There used to be cooperation between Folding@home and Google Labs in the form of Google Compute. Google Compute supported Folding@home during its early stage — when Folding@home had ~10,000 active CPUs. At that time, a boost of 20,000 machines was very significant. Today the project has a large number of active CPUs and the number of new clients joining Google Compute was very low (most people opted for the Folding@home client instead), so it was discontinued. The Google Compute clients also had certain limits: they could only run the TINKER core and had limited naming and team options. Folding@home is no longer supported on Google Toolbar, and even the old Google Toolbar client will not work.
High performance platforms
Graphical processing units
As of October 2, 2006, the Folding@home GPU client has been released into the public as a beta test. After 9 days of processing from the Beta client the Folding@home project had received 31 teraFLOPS of computational performance from just 450 X1900 GPUs, averaging at over 70x the performance of current CPU submissions. The next FAH GPU client will support 2xxx/3xxx series of ATI GPUs, there are no FAH GPU clients for Nvidia GPUs.
Stanford announced in August 2006 that a folding client was available to run on the Sony PlayStation 3. The intent was that gamers would be able to contribute to the project by merely "contributing electricity," leaving their PlayStation 3 consoles running the client while not playing games. PS3 firmware version 1.6 (released on Thursday, March 22, 2007) allows for Folding@home software, a 50 MB download, to be used on the PS3. A peak output of the project at 990 teraFLOPS was achieved on 25 March, 2007, at which time the number of FLOPS from each PS3 as reported by Stanford fell, reducing the overall speed rating of those machines by 50%. This had the effect of bumping down the overall project speed to the mid 700 range and increasing the number of active PS3s required to achieve a petaFLOPS level to around 60,000. Lately, the console accounts for about 60% of all teraFLOPS. On April 25 2007, Sony announced that a new version of Folding@home would be released the next day. The new version would improve folding performance beyond the current capacity, far beyond even the 400 teraFLOPS previously reached by PS3 users. The release led to the breaking of the petaFLOPS barrier for the first time by any computing system in history on September 15, 2007.  Guinness World Record will recognize Folding@Home as the most powerful distributed computing network, in large part thanks to the PS3.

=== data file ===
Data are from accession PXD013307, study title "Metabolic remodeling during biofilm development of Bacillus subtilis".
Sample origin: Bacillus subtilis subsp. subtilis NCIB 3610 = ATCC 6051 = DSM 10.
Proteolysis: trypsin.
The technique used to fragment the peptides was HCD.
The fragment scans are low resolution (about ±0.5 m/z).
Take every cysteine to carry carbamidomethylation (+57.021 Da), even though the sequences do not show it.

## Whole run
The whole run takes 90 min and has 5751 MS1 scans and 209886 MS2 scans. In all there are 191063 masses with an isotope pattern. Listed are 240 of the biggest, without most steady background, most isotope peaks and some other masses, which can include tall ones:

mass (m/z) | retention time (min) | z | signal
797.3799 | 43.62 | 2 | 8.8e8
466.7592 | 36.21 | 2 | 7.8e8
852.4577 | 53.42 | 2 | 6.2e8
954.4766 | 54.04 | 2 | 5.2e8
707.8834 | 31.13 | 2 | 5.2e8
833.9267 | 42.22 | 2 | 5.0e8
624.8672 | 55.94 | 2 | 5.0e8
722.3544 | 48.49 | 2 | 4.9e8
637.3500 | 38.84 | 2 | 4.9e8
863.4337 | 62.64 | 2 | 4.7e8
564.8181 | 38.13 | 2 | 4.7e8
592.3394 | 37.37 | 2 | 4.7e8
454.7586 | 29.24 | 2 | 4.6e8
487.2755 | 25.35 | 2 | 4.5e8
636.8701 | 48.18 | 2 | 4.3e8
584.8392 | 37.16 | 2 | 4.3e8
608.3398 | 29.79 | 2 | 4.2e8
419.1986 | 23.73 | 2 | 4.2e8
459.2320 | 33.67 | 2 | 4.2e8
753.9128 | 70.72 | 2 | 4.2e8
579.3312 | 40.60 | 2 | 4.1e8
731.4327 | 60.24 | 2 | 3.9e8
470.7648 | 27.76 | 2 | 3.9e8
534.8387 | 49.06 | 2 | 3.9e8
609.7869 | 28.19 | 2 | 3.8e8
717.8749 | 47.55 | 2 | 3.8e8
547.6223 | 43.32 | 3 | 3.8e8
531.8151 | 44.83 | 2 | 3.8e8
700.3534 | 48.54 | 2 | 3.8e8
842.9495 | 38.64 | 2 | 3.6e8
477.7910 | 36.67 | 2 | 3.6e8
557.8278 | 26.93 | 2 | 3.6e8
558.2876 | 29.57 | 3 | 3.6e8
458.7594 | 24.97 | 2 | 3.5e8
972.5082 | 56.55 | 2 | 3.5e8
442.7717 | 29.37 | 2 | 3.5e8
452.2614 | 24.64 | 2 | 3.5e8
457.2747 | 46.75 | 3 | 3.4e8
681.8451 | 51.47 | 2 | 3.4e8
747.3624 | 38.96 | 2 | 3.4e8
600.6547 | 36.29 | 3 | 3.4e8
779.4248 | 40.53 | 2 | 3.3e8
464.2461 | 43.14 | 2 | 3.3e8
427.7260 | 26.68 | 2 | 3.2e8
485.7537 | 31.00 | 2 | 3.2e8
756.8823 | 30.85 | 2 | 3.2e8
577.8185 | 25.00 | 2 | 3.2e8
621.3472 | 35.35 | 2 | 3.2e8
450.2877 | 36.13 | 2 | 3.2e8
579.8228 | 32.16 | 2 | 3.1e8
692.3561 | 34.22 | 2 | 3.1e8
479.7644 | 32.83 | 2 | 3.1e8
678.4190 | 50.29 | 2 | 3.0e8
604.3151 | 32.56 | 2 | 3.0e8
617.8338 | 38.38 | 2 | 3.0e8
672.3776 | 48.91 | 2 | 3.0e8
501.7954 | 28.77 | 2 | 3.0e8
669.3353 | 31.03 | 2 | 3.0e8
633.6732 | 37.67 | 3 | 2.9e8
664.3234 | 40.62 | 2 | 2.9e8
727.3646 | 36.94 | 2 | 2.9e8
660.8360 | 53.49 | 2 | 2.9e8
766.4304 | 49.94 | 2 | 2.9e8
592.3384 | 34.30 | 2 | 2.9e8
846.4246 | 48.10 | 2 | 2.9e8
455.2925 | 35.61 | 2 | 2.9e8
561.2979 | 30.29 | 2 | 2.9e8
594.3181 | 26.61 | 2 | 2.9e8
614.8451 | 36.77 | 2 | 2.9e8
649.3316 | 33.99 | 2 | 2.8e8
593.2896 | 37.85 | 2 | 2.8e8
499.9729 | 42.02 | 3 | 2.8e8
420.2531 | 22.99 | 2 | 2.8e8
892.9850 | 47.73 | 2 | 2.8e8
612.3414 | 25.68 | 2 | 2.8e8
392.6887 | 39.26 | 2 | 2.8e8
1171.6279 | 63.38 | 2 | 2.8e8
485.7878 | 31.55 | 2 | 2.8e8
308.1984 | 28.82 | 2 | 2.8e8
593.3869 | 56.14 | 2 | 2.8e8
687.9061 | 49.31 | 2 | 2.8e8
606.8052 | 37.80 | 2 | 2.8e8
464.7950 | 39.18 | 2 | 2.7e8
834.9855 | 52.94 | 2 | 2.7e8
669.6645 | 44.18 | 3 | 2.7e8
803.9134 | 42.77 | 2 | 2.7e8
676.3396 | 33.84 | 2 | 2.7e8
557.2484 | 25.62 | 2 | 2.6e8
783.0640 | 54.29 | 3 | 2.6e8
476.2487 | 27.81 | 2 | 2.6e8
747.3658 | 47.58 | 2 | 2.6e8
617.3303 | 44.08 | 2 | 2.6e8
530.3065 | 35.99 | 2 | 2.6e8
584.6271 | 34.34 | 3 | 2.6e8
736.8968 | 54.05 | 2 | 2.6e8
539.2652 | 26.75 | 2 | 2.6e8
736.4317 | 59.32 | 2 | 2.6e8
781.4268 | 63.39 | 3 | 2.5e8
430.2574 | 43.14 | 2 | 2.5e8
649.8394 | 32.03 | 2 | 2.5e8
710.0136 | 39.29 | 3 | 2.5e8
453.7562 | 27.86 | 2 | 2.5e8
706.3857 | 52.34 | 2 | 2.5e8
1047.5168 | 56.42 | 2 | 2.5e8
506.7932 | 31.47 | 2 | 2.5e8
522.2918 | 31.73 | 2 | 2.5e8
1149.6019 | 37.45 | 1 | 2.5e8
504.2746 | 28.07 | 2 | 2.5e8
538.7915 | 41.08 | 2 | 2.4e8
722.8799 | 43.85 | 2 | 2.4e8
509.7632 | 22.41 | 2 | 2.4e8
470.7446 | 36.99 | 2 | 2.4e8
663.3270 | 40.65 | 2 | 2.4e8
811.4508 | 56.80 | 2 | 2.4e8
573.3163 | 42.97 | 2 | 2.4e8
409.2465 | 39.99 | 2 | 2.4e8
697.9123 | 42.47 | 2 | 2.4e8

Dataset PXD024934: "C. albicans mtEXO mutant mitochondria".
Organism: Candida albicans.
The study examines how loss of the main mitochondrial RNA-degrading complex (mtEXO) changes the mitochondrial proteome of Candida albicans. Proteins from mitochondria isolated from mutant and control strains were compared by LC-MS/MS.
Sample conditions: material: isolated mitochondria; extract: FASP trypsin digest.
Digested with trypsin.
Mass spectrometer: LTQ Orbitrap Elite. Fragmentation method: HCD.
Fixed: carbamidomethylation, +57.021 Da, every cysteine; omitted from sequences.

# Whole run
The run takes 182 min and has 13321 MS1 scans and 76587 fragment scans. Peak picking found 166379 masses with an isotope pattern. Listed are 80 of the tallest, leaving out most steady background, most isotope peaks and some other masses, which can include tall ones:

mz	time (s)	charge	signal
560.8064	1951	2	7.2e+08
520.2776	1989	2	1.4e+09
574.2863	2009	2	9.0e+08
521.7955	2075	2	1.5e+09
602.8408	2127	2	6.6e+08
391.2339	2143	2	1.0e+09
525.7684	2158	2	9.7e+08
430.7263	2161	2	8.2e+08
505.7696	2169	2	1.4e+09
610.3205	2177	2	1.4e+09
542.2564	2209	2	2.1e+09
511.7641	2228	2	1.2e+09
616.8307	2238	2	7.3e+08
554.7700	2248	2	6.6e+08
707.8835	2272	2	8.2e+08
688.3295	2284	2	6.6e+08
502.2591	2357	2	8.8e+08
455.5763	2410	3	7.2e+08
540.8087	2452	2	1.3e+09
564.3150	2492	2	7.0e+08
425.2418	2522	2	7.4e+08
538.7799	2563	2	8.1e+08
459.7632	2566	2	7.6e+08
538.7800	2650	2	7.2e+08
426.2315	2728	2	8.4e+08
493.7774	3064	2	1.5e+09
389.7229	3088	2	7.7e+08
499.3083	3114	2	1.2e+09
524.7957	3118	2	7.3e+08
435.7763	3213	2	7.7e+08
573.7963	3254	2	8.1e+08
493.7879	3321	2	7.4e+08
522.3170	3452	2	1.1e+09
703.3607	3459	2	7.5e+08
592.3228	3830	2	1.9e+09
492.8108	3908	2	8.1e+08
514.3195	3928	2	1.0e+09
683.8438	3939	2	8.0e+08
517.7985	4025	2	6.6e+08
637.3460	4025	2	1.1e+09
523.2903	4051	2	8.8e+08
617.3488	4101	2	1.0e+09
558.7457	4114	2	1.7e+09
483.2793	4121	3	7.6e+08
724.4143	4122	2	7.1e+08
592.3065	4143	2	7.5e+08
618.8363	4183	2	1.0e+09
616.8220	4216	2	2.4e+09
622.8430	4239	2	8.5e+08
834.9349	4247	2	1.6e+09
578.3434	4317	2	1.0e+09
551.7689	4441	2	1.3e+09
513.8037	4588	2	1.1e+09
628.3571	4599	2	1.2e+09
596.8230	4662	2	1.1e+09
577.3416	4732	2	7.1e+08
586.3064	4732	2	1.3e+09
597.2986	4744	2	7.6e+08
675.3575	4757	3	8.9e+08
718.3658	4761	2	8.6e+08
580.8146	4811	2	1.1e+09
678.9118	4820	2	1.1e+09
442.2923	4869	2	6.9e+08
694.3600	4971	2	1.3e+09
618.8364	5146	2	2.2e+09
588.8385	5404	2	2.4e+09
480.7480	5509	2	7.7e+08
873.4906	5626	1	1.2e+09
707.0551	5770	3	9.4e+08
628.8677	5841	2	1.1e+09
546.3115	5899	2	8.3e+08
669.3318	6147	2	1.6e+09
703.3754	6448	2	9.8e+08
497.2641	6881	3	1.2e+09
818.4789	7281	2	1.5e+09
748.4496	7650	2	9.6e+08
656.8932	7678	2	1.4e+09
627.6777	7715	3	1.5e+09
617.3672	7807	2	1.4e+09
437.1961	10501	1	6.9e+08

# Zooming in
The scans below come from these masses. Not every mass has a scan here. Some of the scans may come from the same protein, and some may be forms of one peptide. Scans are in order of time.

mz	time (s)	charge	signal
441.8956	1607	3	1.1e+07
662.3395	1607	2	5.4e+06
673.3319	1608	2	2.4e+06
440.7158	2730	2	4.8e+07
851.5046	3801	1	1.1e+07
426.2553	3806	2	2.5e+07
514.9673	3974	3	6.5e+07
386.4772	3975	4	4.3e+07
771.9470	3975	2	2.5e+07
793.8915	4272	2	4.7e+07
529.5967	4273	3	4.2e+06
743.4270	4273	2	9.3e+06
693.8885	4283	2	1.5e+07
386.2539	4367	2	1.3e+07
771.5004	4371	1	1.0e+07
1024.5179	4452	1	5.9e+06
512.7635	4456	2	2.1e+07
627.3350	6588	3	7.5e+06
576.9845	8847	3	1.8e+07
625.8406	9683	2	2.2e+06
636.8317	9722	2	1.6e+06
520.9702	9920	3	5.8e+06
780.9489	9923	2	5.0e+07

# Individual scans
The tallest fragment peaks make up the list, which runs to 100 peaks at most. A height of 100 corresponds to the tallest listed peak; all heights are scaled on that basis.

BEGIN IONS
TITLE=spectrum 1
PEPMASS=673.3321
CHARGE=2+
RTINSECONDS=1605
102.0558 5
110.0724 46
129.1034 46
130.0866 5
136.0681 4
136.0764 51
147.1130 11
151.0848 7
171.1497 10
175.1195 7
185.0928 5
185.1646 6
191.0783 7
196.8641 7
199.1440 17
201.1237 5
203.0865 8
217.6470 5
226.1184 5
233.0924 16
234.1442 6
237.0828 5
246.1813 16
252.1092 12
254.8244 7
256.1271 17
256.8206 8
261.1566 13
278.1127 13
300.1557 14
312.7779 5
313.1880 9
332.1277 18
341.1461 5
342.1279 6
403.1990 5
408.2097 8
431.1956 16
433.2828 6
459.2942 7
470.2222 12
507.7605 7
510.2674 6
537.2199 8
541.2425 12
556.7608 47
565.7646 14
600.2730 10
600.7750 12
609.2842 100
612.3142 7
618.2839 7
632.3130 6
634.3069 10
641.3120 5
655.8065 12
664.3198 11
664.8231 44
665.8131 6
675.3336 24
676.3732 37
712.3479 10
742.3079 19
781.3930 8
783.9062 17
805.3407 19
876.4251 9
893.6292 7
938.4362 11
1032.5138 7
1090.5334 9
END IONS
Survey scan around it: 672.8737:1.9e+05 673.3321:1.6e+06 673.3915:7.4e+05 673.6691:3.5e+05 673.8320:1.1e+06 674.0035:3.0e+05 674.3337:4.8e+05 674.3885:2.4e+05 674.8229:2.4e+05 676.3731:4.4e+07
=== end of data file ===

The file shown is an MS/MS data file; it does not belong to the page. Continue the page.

On December 19, 2007, Sony again updated the FAH firmware to version 2.1 to allow users to run music stored on their hard drives while contributing. Another feature of the 2.1 firmware allows users to automatically shut down their console after current work is done or after a limited period of time (for example 3 or 4 hours). Also, the software update added the Generalized Born implicit solvent model, so the FAH PS3 client gained more broad computing capabilities.
Multi-core processing client
As more modern CPUs are being released the migration to multiple cores is becoming more adopted by the public, the Pande Group is adding symmetric multiprocessing (SMP) support to the Folding@home client in the hopes of capturing the additional processing power. On November 13, 2006, the beta SMP Folding@home clients for x86-64 Linux and x86 Mac OS X have been released. The beta win32 SMP Folding@home client is out as well, and a 32-bit Linux client is currently in development.
A typical Folding@home user, running the client on a single PC, will likely not be ranked high on the list of contributors. However, if the user were to join a team, they would add the points they receive to a larger collective. Teams work by using the combined score of all their members. Thus, teams are ranked much higher than individual submitters. Rivalries between teams create friendly competition that benefits the folding community. Many teams publish their own stats, so members can have intra-team competitions for top spots. Teams offer no real benefits other than ones of self-gratification, and possibly extra contributions (to add to the teams rank).
The Folding@home project does not make the project source code available to the public, citing security and integrity concerns. At the same time, the majority of the scientific codes used by the FAH (ex. Cosm, GROMACS, TINKER, AMBER, CPMD, BrookGPU) are largely OSS or under similar licenses.
A development version of Folding@Home runs on the open source BOINC framework; however, this version remains unreleased.
Notes and references
|This article is licensed under the GNU Free Documentation License. It uses material from the Wikipedia article "Folding@Home". A list of authors is available in Wikipedia.|